This integration allows you to retrieve related data by using an Include statement in your LINQ code. This example returns Customers with each Customer object's SalesOrders property populated with the Customer's SalesOrders:

var custs = db.Customers
            .FromSql("Select * from Customers")
            .Include(c => c.SalesOrders)
            .ToList();

You can also use FromSql to submit stored procedure calls (just begin the SQL statement with the Execute keyword), provided the stored procedure meets the requirements of FromSql.

Efficiency aside, FromSql is exciting for another reason: It gives you access to SQL features that LINQ doesn't support, including proprietary extensions. I've written some columns in the recent past where I bemoaned that lack in LINQ (temporal tables, for example). FromSQL is going to solve that problem. For example, you can integrate table-valued functions with your LINQ statement, provided you include the function in a Select statement:

var custs = db.Customers
            .FromSql("Select * from CustomersWithOrdersOver(10000)")
            .Include(c => c.SalesOrders)
            .ToList();

EFC works its magic by tucking your SQL statement into a subquery. To ensure that EFC can do that, you'll need to avoid doing anything in your SQL statement that would prevent it from being used in a subquery (for example: putting a semicolon at the end of your statement).

To be able to use FromSql, you'll need to add the EntityFrameworkCore.Relational package to your project (another example of how EFC splits tools specific to working with Relational database out of the core EFC package). However, if you're accessing a relational database, you've probably already done that.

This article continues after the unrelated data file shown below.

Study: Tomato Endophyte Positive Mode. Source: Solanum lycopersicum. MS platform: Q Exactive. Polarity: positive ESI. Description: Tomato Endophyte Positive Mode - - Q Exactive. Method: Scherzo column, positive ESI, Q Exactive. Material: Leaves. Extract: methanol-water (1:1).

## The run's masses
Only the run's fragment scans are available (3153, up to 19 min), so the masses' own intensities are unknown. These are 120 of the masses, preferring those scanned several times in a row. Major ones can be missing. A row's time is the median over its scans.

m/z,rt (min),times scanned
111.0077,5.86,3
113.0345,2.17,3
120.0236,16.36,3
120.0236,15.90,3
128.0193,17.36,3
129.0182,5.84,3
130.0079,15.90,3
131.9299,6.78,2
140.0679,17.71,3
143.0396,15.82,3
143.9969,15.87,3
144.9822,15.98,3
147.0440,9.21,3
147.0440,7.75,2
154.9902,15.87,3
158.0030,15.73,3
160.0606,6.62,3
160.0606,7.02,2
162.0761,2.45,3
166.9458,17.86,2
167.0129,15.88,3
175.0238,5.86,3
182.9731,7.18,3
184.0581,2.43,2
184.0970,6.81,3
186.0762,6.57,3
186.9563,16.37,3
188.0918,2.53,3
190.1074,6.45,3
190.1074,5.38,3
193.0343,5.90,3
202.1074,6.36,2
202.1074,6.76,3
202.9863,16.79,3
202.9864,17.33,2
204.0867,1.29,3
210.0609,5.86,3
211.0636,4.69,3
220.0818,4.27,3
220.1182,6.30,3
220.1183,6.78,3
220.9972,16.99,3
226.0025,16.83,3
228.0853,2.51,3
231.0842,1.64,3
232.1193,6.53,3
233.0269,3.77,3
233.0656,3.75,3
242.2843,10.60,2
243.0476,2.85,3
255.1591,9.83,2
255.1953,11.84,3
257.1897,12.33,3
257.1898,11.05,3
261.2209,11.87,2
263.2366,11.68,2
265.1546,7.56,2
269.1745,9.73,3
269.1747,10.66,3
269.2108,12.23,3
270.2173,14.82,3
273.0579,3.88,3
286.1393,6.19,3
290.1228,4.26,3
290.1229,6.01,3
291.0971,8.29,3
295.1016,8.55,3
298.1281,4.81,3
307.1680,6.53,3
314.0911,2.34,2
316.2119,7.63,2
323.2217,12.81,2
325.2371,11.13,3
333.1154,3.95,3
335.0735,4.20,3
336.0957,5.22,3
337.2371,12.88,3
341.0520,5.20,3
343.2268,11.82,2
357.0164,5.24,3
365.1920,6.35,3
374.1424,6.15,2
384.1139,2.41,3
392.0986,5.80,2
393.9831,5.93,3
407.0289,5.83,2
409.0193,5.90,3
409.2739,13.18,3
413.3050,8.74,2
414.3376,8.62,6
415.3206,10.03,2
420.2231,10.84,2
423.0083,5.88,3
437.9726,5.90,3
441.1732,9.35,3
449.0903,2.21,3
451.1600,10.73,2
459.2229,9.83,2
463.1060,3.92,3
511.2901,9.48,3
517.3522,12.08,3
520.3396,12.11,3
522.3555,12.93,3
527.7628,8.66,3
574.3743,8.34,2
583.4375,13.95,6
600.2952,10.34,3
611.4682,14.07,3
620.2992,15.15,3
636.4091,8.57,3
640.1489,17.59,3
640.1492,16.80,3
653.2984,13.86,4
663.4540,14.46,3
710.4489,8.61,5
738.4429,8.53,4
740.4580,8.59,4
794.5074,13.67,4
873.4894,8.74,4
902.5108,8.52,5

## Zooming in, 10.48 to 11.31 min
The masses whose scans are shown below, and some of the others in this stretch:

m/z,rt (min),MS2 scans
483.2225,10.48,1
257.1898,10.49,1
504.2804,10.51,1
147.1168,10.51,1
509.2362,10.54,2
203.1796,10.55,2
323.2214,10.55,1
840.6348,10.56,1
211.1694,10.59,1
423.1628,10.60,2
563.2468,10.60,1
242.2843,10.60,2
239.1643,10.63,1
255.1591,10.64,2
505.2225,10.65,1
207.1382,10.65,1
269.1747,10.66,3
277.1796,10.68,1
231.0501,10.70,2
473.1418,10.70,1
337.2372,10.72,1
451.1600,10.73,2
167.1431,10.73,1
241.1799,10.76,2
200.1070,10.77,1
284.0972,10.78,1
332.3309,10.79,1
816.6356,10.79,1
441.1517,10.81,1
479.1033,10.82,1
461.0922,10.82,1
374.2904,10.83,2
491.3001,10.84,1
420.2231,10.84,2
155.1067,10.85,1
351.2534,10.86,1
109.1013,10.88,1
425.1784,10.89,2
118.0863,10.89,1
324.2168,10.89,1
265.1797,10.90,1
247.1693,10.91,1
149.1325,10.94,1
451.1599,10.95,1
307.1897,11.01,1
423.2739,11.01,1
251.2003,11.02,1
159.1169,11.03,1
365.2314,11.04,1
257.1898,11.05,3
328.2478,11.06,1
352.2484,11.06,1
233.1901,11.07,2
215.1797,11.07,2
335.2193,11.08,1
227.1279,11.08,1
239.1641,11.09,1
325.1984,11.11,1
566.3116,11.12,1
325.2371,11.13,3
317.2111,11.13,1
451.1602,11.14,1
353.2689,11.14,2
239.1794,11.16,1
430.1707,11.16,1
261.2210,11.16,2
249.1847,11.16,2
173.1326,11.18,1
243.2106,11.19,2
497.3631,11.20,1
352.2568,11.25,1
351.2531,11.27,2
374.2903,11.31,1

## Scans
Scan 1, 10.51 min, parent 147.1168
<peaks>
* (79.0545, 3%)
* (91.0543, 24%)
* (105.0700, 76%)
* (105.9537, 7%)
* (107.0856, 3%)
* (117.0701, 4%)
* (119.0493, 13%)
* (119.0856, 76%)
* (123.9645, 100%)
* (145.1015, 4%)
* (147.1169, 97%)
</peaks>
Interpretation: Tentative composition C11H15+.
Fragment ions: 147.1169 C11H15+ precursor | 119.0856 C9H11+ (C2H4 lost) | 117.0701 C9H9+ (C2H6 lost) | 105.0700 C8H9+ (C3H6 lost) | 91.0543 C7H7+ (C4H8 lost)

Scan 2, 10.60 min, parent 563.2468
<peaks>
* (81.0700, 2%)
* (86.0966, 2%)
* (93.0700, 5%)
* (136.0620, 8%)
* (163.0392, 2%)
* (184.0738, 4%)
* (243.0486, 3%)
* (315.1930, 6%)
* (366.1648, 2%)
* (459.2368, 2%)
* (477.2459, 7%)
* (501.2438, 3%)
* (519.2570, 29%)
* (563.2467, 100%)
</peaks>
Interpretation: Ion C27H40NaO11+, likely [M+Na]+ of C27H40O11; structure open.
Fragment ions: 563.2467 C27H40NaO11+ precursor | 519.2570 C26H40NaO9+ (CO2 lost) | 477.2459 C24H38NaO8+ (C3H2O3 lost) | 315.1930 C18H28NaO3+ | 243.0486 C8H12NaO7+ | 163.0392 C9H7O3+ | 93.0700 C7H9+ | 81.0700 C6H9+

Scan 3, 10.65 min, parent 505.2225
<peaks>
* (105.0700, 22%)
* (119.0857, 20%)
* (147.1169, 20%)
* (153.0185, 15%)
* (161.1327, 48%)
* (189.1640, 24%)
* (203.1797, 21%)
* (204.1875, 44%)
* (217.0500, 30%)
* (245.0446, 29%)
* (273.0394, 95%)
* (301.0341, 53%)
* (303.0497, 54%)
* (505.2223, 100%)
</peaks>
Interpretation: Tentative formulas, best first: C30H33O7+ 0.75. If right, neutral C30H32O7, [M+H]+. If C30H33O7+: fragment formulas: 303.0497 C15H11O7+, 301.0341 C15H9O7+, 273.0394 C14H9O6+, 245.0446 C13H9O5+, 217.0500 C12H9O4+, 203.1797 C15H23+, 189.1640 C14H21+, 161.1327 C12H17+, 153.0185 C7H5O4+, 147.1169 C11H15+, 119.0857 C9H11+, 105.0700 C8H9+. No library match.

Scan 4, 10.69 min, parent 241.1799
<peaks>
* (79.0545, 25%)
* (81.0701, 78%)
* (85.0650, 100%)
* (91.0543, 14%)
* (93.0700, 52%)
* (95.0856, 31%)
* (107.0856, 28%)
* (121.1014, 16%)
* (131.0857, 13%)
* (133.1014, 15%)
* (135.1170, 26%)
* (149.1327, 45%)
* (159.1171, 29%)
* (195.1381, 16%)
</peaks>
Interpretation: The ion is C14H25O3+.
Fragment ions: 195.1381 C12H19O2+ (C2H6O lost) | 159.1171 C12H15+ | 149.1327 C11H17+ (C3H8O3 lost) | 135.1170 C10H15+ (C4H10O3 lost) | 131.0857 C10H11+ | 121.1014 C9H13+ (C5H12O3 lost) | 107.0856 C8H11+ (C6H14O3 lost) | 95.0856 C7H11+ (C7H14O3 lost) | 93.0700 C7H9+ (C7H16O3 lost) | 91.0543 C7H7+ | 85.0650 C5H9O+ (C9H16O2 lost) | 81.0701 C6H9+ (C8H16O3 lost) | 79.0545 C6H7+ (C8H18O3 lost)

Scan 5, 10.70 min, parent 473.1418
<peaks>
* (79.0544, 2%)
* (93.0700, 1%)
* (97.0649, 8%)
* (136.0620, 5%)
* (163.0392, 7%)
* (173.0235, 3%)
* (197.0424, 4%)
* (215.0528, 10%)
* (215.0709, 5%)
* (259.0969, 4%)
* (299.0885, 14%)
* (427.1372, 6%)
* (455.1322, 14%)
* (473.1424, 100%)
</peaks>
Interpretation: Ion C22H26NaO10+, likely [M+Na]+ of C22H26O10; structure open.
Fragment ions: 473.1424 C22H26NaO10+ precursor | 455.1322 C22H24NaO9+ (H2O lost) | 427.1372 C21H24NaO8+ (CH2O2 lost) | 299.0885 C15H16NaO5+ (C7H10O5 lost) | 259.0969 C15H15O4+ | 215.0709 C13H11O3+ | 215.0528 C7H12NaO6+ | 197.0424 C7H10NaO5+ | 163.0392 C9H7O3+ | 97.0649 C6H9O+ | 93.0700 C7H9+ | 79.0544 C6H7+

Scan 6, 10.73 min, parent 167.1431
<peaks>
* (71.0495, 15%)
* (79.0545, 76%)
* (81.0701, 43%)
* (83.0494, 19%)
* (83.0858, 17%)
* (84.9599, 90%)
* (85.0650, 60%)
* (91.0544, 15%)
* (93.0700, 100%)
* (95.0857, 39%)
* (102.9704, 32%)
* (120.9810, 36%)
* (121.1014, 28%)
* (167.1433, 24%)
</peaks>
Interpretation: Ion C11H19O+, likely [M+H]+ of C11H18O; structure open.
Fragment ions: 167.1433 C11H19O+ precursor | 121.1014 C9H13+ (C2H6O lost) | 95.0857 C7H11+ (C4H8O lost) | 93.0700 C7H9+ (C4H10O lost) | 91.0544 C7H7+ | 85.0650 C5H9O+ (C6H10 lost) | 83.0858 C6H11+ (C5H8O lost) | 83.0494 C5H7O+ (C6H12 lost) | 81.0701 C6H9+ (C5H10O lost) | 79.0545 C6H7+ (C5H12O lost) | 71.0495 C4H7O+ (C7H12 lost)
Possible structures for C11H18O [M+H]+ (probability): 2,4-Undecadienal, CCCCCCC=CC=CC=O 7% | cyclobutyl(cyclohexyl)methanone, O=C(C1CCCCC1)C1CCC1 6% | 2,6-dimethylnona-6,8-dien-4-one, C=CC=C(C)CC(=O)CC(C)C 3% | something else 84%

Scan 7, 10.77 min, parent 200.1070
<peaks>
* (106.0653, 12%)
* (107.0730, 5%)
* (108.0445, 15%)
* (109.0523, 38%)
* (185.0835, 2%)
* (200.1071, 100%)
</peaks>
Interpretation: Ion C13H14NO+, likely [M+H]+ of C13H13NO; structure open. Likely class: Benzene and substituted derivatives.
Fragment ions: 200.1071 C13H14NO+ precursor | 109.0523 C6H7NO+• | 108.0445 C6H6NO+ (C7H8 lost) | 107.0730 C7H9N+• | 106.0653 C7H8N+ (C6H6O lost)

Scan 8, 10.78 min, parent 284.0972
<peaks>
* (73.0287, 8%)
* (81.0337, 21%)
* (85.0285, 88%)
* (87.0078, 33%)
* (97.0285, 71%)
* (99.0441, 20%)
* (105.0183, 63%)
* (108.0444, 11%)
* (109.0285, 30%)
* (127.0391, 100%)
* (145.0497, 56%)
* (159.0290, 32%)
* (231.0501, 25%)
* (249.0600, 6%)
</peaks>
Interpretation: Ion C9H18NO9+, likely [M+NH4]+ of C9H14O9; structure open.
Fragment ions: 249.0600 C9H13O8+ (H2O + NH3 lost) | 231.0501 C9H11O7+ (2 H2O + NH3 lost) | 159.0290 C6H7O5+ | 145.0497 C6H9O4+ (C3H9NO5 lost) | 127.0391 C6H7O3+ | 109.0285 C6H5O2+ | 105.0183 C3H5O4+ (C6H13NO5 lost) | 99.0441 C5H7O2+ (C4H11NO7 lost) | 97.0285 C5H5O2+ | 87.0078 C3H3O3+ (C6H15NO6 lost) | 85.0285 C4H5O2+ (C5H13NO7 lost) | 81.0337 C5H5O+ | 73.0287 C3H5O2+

Managing Parameters
As always when working with raw SQL there's a temptation to just concatenate raw input into the SQL statement, creating opportunities for SQL injection attacks. FromSql provides a variety of ways to integrate parameters, all of which (under the hood) generate a DbParameter object ... and DbParameter objects protect you against SQL injection.

You can use string interpolation to insert a value into your SQL statement by prefixing the string holding the statement with a dollar sign ($) and wrapping the name of the variable holding the value in braces ({ }). That's what this code does:

int cLimit;
cLimit = 10000;
var custs = db.Customers
            .FromSql($"Select * from Customers Where CreditLimit = {cLimit}")
            .ToList();

You can also use placeholders and values as you would with the string object's Format command. That's what this code does:

var custs = db.Customers
            .FromSql("Select * from Customers Where CreditLimit = {0}", cLimit)
            .ToList();

If you're comfortable with the @ syntax that T-SQL uses for parameters, you can use a DbParameter object. This code does that:

DbParameter cLimit = new SqlParameter("limit",110);
var custs = db.Customers
            .FromSql("Select * from Customers Where CreditLimit = @limit", cLimit)
            .ToList();

That's all cool but, let me be clear: FromSql isn't a replacement for SqlQuery (though I will be glad when EFC acquires similar functionality). FromSql is the tool that allows you to mix SQL and LINQ to create efficient queries while giving you access to the full power of SQL. That's not better but it is good to have.

About the Author

Peter Vogel is a system architect and principal in PH&V Information Services. PH&V provides full-stack consulting from UX design through object modeling to database design. Peter tweets about his VSM columns with the hashtag #vogelarticles. His blog posts on user experience design can be found at http://blog.learningtree.com/tag/ui/.